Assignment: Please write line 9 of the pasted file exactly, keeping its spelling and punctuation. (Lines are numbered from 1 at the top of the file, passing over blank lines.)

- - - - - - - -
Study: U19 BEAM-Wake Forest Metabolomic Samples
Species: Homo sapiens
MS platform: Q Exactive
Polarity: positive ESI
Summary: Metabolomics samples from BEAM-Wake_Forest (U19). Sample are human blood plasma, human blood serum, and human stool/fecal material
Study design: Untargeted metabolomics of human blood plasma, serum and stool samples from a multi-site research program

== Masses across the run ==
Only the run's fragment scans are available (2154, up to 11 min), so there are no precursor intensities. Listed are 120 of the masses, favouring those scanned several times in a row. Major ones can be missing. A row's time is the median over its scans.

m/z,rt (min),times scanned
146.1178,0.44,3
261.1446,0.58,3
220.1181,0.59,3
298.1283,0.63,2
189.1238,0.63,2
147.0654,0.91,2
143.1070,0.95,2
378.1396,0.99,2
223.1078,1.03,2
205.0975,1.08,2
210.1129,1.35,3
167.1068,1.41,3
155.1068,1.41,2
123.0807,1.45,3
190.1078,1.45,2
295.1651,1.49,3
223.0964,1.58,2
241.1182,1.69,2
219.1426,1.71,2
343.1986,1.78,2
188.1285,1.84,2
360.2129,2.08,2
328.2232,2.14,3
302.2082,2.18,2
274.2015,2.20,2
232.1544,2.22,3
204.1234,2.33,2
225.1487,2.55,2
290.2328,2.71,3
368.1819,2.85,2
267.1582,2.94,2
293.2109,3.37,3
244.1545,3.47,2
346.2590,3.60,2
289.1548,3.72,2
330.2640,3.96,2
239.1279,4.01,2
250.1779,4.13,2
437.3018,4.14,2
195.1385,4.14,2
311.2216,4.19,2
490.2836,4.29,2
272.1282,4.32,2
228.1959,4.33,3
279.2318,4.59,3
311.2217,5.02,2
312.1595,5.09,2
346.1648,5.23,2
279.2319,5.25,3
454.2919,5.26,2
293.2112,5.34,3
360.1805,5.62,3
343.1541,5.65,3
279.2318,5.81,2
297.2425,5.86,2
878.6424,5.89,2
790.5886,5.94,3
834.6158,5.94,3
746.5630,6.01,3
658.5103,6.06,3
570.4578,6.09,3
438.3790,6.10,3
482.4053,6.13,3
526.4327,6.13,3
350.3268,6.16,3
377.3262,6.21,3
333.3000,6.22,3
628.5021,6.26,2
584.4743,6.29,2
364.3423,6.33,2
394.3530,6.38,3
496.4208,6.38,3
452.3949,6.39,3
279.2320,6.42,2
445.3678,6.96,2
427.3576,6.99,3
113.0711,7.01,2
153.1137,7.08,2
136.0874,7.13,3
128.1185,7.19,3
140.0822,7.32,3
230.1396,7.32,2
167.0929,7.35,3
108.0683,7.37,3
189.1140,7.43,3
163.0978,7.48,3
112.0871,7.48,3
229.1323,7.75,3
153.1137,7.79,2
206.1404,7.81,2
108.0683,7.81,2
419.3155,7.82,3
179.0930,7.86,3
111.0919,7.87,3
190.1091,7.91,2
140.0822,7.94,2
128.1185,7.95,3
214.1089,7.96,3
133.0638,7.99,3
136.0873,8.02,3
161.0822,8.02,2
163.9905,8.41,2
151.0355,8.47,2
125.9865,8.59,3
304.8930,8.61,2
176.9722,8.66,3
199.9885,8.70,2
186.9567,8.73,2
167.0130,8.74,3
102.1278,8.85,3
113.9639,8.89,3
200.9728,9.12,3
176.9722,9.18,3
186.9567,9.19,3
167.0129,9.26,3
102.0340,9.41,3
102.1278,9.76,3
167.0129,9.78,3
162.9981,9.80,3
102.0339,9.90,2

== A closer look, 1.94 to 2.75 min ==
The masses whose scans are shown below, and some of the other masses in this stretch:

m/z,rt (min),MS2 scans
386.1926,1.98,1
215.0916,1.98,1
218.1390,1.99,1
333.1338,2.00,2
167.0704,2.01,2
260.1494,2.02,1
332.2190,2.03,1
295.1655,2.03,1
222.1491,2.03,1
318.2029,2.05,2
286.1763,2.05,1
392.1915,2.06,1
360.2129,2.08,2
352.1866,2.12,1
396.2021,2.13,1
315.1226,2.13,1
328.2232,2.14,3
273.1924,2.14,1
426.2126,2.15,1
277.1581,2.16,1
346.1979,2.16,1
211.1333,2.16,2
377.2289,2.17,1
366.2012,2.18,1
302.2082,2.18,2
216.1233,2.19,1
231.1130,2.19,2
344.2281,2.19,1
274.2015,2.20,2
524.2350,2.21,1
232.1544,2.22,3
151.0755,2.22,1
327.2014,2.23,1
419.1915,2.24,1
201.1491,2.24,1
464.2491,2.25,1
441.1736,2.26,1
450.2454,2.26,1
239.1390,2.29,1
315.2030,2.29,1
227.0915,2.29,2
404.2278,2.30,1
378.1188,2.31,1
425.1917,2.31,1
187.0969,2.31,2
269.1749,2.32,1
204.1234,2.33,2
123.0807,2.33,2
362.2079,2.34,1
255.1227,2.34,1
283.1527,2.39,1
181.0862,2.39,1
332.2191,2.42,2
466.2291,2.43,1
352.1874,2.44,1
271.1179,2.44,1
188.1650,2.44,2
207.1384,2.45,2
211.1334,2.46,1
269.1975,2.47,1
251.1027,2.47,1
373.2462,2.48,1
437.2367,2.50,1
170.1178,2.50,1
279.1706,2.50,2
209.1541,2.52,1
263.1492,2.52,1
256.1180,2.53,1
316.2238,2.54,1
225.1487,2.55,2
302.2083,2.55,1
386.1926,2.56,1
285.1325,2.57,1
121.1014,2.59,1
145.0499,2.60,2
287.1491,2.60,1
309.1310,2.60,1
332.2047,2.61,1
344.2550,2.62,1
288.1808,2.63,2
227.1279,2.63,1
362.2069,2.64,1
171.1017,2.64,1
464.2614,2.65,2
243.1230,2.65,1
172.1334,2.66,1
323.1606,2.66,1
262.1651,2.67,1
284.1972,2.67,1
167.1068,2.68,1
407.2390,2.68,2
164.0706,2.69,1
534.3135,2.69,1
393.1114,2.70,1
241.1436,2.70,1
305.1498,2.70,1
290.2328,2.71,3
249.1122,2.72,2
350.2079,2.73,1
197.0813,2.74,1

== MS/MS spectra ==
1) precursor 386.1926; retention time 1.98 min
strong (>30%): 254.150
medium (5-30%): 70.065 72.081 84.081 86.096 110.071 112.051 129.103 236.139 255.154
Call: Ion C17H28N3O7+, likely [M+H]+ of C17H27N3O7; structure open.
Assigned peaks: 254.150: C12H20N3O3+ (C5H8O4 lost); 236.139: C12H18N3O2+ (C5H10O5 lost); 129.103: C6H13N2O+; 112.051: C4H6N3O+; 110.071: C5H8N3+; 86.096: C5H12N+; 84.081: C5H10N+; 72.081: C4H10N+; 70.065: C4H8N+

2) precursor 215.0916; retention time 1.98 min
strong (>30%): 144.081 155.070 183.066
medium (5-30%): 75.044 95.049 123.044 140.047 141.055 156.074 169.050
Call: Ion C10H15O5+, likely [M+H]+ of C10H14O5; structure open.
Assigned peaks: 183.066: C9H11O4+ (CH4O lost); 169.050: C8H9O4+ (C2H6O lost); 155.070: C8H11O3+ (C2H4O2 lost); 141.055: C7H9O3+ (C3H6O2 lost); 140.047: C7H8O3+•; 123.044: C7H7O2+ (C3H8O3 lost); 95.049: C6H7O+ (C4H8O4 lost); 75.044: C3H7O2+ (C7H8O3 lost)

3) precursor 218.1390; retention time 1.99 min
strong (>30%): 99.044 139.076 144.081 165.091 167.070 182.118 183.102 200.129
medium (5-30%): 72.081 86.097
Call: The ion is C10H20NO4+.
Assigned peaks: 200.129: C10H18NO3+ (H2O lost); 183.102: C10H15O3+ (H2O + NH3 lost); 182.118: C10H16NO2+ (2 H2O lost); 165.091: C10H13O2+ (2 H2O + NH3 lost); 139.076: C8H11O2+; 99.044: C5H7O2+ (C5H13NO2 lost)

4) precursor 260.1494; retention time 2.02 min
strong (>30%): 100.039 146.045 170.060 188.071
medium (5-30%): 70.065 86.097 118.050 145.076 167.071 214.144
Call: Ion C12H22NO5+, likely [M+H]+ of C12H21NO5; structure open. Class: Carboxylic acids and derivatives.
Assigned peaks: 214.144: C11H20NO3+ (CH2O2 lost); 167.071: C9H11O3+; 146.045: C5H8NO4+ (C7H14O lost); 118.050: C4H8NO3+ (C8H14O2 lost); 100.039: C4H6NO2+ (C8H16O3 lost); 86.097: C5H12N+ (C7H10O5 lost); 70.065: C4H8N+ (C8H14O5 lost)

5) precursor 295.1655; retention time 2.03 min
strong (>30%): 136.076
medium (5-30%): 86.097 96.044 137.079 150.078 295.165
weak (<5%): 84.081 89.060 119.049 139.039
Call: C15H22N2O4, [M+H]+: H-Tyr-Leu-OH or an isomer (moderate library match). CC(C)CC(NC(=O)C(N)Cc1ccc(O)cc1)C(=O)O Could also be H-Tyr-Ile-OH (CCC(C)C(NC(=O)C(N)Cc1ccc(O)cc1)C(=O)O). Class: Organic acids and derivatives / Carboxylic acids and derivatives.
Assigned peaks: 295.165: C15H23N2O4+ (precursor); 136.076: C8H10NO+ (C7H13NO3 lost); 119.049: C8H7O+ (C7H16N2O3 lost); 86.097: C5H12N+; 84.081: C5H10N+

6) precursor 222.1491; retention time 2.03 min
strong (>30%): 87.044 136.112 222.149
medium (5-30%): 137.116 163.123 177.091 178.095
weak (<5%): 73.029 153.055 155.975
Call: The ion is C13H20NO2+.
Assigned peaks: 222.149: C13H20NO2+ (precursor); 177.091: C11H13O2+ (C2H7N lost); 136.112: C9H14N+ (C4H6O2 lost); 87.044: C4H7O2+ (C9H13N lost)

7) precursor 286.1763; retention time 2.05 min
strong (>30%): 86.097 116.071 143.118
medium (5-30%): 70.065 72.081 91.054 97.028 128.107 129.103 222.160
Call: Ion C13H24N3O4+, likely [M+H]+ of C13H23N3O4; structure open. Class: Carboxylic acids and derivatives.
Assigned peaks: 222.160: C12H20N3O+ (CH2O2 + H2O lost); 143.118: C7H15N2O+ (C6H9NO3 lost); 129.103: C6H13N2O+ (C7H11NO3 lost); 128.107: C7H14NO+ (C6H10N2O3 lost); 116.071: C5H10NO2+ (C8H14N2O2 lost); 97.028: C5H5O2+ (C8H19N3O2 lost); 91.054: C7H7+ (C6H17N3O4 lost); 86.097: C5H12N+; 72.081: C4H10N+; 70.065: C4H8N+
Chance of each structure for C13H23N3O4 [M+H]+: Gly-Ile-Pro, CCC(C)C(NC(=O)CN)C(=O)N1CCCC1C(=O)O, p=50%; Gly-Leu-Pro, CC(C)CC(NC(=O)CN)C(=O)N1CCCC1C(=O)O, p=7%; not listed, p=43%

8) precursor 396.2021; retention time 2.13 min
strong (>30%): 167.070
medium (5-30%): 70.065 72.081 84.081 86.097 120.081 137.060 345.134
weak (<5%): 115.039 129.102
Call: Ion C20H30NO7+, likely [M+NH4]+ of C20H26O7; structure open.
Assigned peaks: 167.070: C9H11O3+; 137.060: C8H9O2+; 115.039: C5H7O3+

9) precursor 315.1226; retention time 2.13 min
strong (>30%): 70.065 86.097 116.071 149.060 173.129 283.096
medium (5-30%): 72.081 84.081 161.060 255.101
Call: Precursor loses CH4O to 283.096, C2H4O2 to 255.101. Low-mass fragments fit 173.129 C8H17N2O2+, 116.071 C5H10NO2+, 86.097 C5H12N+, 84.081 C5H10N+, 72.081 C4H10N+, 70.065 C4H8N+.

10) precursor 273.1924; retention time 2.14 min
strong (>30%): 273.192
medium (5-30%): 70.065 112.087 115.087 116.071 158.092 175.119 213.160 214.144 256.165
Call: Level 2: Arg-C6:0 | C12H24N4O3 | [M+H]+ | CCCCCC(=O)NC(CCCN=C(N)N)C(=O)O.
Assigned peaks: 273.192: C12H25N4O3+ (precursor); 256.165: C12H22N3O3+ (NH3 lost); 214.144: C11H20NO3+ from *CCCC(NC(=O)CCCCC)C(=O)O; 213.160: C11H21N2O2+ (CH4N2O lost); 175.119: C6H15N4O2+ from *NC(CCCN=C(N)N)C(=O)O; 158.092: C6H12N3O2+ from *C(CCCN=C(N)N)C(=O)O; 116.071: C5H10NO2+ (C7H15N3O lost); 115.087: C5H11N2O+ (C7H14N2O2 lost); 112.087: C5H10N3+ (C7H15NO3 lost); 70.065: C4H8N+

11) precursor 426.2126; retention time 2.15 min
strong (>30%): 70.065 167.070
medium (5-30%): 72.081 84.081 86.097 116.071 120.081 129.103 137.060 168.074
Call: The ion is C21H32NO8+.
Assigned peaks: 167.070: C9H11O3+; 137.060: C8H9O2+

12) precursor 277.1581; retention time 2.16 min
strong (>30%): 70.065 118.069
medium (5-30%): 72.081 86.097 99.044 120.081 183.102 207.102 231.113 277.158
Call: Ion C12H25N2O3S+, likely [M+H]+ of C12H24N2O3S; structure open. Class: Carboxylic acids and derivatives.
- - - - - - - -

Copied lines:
m/z,rt (min),times scanned